Q.  Two equally charged identical metal spheres A and B repel each other with a force of 2 × 10–5 N. Another identical uncharged sphere C is touched to B and then placed at the mid-point between A and B. What is the net electric force on C?

Sol. Let initially the charge on each sphere is q and separation between their centers is r:

$F = {1 \over {4\pi {\varepsilon _0}}}{{q \times q} \over {{r^2}}} = 2 \times {10^{ – 5}}N$

When sphere C touches B, the charge of B, q will distribute equally on B and C as spheres are identical now: qB = qC = (q/2)

So, sphere C will experience a force

${F_{CA}} = {1 \over {4\pi {\varepsilon _0}}}{{q\left( {q/2} \right)} \over {{{\left( {r/2} \right)}^2}}} = 2F$ along $\mathop {AB}\limits^ \to $ due to charge on A

and, ${F_{CB}} = {1 \over {4\pi {\varepsilon _0}}}{{(q/2)\,(q/2)} \over {{{(r/2)}^2}}} = F$ along $\mathop {BA}\limits^ \to $ due to charge on B

So, the net force on C due to charges on A and B,

FC = FCA – FCB = 2F – F = F = 2 × 10–5 N along $\mathop {AB}\limits^ \to $.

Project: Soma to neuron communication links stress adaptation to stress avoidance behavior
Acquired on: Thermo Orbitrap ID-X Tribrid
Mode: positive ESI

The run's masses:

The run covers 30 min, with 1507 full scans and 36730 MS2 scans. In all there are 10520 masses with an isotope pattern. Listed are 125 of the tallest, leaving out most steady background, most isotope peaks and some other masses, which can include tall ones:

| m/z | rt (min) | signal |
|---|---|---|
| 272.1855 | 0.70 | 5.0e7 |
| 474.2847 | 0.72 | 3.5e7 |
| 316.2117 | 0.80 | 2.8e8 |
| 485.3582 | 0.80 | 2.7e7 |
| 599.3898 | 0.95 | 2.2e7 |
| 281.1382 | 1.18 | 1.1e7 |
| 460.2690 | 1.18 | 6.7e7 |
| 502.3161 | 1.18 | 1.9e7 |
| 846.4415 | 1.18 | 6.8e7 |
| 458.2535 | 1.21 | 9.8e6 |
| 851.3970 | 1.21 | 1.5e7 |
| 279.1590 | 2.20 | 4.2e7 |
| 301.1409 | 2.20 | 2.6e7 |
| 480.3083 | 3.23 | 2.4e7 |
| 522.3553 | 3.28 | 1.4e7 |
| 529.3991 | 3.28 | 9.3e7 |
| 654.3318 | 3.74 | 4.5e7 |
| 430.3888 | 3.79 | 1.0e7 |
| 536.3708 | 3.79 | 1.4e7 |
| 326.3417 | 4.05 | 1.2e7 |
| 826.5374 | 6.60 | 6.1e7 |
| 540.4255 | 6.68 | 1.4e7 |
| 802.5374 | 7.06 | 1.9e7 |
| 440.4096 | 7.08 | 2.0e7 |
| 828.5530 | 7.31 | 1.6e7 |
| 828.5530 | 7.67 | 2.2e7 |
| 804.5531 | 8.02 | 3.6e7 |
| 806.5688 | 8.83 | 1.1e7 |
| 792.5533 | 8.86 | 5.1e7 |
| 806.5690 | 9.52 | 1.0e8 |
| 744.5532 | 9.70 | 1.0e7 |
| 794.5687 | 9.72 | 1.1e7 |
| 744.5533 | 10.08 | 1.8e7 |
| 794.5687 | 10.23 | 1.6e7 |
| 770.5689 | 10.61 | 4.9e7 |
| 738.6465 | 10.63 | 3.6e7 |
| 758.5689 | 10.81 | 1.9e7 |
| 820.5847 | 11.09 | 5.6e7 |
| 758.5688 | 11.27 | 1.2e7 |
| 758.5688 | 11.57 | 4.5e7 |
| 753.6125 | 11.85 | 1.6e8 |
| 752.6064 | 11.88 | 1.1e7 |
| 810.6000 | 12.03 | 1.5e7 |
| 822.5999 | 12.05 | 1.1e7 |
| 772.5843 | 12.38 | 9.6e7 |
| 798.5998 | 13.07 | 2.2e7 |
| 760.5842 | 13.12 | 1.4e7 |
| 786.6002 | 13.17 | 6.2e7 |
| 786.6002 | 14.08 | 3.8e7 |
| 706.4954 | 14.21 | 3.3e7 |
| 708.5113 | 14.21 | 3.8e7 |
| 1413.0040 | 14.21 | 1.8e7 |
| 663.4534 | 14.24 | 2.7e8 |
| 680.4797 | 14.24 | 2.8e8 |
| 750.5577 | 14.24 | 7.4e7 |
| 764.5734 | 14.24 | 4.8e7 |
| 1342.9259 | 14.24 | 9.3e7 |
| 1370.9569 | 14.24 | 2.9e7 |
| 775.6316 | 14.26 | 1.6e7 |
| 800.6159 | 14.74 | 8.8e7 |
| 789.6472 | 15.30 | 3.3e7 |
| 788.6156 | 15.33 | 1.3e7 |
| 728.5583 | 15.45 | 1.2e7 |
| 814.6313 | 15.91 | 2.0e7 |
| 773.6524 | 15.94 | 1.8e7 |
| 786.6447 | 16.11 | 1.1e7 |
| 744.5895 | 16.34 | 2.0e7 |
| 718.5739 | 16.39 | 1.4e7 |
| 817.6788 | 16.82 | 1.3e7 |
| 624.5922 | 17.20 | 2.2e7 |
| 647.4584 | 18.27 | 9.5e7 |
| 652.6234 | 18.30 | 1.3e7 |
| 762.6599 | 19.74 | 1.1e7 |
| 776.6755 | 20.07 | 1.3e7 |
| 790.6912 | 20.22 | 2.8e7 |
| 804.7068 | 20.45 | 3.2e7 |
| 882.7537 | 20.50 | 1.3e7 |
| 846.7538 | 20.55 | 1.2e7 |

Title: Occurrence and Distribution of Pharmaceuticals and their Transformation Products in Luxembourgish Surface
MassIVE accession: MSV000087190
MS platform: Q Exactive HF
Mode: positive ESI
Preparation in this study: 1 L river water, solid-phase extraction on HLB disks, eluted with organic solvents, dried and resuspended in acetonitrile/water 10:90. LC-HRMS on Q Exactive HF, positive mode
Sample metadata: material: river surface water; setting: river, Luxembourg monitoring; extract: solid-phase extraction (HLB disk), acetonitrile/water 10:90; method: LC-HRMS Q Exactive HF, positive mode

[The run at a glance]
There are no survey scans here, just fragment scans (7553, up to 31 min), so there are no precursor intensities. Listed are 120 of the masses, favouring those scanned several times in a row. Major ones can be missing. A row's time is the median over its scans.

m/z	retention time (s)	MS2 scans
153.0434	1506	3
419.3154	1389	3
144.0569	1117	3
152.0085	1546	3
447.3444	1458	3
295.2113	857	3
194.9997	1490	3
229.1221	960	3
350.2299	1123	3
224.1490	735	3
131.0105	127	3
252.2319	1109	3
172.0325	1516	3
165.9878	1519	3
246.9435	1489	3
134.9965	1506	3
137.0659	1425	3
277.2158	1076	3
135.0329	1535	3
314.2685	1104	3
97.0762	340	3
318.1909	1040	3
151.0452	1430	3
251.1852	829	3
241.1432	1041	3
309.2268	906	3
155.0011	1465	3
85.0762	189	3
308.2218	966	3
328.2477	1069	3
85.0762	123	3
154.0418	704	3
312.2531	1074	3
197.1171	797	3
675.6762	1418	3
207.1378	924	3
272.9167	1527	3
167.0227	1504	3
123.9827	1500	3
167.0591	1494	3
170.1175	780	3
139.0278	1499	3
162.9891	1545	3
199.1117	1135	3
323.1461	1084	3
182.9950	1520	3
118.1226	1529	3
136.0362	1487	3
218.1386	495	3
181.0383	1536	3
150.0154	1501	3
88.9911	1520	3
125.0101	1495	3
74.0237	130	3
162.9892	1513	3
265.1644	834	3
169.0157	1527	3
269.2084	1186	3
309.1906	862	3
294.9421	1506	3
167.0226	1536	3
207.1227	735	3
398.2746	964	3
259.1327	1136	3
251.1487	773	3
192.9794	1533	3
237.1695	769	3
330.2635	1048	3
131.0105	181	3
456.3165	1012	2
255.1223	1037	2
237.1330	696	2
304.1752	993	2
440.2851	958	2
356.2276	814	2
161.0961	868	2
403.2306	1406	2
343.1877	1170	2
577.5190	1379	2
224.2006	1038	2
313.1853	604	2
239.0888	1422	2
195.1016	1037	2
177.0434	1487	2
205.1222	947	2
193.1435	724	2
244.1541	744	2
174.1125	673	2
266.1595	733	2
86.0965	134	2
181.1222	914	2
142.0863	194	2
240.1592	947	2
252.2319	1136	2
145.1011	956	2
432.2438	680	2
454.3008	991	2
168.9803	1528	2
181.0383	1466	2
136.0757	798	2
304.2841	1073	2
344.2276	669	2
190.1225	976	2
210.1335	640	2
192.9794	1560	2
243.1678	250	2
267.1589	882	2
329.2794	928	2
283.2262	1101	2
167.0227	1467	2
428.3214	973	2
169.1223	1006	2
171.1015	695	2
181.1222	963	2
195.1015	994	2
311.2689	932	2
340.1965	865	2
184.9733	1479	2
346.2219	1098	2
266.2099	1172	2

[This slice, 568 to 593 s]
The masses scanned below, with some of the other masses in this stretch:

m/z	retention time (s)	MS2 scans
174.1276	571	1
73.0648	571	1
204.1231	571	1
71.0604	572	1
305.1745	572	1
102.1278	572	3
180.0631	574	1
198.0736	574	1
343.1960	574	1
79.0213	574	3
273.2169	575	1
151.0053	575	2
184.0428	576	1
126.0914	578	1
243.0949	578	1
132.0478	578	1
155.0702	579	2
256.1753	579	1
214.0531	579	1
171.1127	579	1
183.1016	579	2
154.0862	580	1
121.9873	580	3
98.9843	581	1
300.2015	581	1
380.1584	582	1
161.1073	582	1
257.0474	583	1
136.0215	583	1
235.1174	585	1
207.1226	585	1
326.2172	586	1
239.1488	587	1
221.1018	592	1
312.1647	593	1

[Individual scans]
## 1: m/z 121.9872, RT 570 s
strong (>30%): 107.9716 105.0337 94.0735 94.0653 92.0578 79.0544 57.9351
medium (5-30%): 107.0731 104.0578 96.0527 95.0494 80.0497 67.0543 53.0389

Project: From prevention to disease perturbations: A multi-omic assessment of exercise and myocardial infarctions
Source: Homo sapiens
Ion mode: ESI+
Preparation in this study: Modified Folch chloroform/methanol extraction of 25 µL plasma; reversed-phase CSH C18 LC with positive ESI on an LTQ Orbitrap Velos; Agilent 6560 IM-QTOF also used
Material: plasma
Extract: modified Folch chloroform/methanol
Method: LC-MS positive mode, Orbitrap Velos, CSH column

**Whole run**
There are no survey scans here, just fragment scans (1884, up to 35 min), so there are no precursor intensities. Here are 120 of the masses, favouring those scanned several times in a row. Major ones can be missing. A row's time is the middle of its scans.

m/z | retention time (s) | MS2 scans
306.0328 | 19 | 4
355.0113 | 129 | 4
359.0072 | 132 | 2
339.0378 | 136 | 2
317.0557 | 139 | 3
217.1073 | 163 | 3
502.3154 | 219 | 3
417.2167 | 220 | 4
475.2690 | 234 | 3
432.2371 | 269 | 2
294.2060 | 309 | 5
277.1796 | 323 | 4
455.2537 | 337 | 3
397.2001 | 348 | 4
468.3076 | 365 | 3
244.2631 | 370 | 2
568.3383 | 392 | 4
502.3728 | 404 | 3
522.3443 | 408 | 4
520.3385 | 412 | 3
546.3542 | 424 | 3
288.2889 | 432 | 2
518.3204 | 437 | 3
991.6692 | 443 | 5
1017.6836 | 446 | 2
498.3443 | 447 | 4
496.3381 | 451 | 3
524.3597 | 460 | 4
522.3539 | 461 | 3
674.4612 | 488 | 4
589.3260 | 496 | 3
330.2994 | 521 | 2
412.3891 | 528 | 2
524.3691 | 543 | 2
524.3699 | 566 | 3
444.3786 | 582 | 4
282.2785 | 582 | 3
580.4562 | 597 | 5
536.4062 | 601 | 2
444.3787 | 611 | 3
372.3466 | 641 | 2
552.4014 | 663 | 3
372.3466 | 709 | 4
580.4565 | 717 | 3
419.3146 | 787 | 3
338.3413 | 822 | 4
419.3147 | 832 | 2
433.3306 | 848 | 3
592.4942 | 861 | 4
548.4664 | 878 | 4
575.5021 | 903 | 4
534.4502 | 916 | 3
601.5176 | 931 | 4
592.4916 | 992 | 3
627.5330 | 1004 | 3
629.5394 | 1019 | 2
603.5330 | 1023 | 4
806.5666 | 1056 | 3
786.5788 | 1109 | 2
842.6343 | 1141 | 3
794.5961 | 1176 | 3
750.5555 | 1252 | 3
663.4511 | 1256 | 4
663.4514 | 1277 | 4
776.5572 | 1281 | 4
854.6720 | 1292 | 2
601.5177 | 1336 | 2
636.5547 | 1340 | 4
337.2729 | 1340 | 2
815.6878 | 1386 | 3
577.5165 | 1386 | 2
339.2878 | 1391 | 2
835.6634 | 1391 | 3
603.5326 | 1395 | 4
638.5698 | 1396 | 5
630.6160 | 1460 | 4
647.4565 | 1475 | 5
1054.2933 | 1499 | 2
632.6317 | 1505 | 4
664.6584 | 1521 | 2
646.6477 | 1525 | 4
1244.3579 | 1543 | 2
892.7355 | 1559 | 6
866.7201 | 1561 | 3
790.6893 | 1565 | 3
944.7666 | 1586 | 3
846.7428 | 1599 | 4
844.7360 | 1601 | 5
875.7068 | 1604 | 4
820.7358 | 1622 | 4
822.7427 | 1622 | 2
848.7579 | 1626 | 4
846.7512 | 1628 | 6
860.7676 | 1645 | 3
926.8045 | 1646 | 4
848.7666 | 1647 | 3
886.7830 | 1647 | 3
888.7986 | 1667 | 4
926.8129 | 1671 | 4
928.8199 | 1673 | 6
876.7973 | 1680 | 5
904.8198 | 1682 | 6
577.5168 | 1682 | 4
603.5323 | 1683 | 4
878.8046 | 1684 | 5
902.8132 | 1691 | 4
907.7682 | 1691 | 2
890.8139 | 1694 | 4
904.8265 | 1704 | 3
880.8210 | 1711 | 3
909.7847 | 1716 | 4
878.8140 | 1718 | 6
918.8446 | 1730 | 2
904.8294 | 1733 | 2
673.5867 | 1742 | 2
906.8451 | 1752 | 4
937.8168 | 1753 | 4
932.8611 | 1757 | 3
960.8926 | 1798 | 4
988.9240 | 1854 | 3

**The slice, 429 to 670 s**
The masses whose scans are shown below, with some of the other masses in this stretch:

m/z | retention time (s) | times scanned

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Q.  Force F is acting between two charges. If a sheet of glass (εr = 6) is placed between the two charges, what will be the force?

Sol.  $F = {1 \over {4\pi {\varepsilon _0}}}{{{q_1}{q_2}} \over {{r^2}}}$

or $F’ = {1 \over {4\pi { \in _0}K}}{{{q_1}{q_2}} \over {{r^2}}}$

or $F’ = {F \over K} = {F \over 6}$


Q. How should we divide a charge ‘Q’ to get maximum force of repulsion between them?

Sol. Let q & Q – q be the two parts.

$F = {1 \over {4\pi {\varepsilon _0}}}{{q\left( {Q – q} \right)} \over {{r^2}}}$

for maximum F, ${{dF} \over {dq}} = 0$

or ${1 \over {4\pi {\varepsilon _0}}}{{Q – 2q} \over {{r^2}}} = 0$

or $q = {Q \over 2}$

Hence Q should be divided in two equal parts.